Monday, September 5, 2011

How to publish junk

There is a discussion in climate change online forums about the resignation of a journal editor who accepted a paper that he now decided should not have been published.

BBC: “The editor of a science journal has resigned after admitting that a recent paper casting doubt on man-made climate change should not have been published. The paper, by US scientists Roy Spencer and William Braswell, claimed that computer models of climate inflated projections of temperature increase. It was seized on by “sceptic” bloggers, but attacked by mainstream scientists. Wolfgang Wagner, editor of Remote Sensing journal, says he agrees with their criticisms and is stepping down.”

This gave me some perverse ideas. When you do bad work, how do you get it published? Here are the two key points:
(1) Choose a journal that is not specialized in the topic, and for which the subject of your paper is only marginally relevant. This avoids confrontation with experts.
(2) Carefully put together an incomplete bibliography, so as to make sure that the editor doesn't accidentally send the paper for review to people who would shoot it down.

So simple!

One may imagine other helpful steps:
(3) Get a reputed scientist to sign on as a coauthor.
(4) Pressure behind the scenes. Name-dropping; allude to large grants.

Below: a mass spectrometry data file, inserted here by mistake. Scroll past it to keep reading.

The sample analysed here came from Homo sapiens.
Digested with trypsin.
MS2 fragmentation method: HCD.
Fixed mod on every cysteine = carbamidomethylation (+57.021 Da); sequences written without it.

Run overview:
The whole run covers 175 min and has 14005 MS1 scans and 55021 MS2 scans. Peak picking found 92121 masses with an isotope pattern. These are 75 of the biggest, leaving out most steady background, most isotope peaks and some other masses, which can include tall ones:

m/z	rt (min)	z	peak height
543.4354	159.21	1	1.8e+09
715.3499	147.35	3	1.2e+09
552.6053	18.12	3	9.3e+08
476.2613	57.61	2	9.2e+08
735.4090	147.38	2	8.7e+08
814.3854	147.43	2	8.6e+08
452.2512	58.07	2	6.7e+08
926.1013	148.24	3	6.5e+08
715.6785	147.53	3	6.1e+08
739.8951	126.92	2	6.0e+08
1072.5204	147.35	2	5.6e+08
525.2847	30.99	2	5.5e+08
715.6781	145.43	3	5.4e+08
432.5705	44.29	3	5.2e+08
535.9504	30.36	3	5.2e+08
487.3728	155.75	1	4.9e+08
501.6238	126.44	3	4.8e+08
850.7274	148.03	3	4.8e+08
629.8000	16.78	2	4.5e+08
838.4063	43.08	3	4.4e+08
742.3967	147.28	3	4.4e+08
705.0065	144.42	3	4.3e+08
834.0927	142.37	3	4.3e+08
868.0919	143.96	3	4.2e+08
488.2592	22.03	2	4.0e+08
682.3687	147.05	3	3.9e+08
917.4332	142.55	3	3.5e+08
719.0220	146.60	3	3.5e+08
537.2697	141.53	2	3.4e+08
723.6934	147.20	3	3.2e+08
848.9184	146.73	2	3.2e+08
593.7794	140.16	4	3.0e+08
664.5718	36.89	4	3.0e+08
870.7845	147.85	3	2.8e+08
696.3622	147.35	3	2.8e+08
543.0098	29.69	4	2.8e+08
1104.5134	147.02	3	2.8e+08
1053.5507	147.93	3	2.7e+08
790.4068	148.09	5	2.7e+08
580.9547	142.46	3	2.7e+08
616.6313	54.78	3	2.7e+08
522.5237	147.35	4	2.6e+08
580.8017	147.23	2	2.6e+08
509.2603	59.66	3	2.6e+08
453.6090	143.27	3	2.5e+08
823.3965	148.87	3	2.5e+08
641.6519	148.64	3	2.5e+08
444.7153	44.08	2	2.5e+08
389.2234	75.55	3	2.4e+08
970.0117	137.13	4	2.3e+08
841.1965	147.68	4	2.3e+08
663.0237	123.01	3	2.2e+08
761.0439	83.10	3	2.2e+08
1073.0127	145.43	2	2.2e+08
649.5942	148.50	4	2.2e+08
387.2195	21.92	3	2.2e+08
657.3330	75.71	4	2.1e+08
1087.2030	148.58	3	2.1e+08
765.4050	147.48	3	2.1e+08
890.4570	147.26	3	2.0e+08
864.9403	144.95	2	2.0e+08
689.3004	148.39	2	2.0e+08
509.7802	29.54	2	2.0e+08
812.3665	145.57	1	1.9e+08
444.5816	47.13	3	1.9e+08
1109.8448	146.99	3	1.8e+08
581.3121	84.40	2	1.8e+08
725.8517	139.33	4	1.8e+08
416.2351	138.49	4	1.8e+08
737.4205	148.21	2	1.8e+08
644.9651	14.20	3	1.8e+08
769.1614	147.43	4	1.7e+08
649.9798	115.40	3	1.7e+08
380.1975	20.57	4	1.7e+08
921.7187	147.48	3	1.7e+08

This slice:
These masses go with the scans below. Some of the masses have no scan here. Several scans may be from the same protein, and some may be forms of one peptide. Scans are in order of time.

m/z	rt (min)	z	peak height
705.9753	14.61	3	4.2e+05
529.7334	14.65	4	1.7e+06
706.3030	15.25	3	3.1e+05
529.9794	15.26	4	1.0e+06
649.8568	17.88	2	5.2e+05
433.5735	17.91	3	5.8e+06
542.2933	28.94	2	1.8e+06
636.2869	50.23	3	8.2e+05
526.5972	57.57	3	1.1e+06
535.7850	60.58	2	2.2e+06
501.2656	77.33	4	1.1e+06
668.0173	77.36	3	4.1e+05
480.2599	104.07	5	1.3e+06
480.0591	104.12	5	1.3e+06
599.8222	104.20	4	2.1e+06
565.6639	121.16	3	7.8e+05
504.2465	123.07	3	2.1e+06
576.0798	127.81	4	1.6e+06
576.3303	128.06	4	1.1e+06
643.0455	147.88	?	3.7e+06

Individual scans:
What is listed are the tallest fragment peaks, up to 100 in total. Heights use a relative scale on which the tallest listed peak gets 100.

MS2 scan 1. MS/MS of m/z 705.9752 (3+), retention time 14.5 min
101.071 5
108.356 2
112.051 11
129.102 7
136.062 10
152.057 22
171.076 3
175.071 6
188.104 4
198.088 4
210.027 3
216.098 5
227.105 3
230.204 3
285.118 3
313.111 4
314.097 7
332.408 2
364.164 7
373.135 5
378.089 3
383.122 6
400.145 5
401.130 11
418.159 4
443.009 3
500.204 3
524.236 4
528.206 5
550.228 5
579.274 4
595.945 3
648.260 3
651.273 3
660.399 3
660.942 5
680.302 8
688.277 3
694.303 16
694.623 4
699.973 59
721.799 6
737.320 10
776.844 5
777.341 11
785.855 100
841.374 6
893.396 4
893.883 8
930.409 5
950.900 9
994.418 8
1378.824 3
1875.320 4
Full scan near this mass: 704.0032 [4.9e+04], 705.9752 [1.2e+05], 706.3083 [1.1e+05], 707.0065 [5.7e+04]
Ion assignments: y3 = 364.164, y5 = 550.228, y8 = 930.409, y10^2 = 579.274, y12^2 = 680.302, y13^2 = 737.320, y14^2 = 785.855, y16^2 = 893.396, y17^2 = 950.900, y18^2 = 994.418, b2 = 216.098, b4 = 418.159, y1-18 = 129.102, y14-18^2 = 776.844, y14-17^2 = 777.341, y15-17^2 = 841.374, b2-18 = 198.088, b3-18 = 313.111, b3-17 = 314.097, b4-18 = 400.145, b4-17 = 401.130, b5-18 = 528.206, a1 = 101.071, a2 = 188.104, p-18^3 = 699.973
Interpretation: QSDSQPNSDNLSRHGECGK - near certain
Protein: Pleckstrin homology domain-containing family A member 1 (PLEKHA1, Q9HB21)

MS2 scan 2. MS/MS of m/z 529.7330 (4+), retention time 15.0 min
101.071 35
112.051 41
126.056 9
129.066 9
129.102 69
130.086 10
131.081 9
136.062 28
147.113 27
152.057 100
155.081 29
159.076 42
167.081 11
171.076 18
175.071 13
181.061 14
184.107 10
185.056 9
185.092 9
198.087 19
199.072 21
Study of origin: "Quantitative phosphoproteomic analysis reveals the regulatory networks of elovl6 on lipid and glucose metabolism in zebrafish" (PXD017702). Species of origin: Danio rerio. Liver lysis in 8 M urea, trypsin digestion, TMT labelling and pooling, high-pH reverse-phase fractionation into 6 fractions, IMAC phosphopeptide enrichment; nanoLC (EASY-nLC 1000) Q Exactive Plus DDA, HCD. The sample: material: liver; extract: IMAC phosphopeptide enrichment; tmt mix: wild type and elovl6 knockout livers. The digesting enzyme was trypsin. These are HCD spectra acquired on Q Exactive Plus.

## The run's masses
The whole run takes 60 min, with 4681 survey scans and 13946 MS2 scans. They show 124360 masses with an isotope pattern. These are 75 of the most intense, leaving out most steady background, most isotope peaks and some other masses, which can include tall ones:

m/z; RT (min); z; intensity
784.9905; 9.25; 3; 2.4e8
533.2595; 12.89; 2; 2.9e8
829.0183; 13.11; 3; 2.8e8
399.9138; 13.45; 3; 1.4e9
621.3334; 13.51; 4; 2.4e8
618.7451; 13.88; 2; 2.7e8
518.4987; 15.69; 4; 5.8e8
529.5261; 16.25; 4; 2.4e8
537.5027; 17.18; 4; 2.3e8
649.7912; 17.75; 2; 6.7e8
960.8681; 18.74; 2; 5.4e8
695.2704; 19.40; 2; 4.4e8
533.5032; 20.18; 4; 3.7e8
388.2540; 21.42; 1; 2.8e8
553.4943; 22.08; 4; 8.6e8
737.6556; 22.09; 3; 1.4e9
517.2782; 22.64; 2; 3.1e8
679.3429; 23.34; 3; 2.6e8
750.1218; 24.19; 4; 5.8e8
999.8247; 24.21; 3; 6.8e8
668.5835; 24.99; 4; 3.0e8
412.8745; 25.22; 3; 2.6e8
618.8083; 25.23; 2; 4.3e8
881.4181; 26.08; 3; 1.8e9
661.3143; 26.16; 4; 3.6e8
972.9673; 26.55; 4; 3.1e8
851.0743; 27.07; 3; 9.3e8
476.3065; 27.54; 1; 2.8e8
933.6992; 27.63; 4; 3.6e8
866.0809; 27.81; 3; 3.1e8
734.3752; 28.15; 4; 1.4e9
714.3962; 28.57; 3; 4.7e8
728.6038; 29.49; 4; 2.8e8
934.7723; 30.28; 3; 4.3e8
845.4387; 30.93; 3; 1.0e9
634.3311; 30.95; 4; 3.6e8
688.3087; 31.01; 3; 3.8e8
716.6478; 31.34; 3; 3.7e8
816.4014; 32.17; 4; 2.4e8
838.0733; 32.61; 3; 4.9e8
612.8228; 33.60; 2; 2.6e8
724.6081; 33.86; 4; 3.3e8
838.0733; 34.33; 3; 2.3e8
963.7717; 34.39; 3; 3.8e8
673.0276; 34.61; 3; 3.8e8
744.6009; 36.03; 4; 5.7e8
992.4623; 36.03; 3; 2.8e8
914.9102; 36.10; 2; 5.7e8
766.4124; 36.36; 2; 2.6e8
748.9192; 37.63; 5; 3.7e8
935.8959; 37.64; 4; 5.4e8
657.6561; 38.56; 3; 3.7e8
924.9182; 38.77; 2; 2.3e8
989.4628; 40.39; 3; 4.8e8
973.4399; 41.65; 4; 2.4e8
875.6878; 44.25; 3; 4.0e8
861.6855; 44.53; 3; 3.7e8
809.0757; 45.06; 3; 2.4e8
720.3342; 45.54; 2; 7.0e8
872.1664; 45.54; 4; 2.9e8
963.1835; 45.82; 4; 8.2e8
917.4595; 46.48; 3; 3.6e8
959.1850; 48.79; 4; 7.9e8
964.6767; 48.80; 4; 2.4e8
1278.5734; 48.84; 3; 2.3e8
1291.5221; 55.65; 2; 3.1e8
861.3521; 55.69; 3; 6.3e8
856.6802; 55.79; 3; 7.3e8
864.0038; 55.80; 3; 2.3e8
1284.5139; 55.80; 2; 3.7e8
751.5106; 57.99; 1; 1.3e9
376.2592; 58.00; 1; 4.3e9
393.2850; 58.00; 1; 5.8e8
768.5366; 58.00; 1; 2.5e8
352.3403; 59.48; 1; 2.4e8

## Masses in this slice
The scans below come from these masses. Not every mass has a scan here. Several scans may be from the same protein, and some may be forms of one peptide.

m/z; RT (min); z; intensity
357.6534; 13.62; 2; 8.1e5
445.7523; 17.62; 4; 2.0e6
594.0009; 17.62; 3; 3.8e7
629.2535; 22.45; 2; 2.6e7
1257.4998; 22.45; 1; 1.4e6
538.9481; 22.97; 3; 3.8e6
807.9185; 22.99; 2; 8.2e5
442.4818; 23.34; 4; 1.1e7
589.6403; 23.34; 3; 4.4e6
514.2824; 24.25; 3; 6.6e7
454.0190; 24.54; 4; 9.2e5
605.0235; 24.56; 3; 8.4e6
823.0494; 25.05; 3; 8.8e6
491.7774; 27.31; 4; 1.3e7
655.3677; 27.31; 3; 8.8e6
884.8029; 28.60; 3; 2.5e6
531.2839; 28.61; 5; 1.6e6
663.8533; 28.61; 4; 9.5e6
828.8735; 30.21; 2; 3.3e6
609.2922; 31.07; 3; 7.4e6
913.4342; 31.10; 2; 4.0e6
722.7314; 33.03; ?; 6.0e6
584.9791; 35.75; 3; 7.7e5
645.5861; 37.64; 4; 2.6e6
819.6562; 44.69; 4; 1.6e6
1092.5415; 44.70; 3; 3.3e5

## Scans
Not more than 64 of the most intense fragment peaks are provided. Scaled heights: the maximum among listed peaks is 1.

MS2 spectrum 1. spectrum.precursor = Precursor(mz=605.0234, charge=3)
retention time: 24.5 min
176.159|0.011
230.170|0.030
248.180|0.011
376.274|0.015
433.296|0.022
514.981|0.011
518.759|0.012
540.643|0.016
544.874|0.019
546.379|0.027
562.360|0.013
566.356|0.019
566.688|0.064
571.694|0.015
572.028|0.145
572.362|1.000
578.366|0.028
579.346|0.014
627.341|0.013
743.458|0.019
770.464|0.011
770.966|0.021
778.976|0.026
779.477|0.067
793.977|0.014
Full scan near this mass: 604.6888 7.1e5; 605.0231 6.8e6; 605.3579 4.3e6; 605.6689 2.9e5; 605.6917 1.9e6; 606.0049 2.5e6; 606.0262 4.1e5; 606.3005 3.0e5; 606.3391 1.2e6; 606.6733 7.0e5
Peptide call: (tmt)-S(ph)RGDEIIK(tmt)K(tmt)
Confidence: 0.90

(6) Spell-checking, careful avoidance of those irritating details that so annoy reviewers.
(7) Use your own terminology to make sure that the editors doesn't stumble upon relevant papers when using a search engine to look to researchers who have worked on the subject.

So much of the field depends on people's integrity! How can we guard against such techniques?

3 comments:

  1. I think scientist do that to get famous and take the first step to any discovery if their study works.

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  2. In my field, the Acknowledgment section usually have the line ... "thanks to our shepherd (fill in big shot Prof. here) so-and-so ...". I.e., big shot Prof. says the paper is OK, so it must be OK.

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  3. I would think journals need to operate in reject-is-the-default mode. That is "the paper needs a supporter to get in", not "unless somebody shoots it down, it gets in".

    If it's submitted to a journal where nobody knows the subject matter and no expert can vouch for the paper, it should be safely out.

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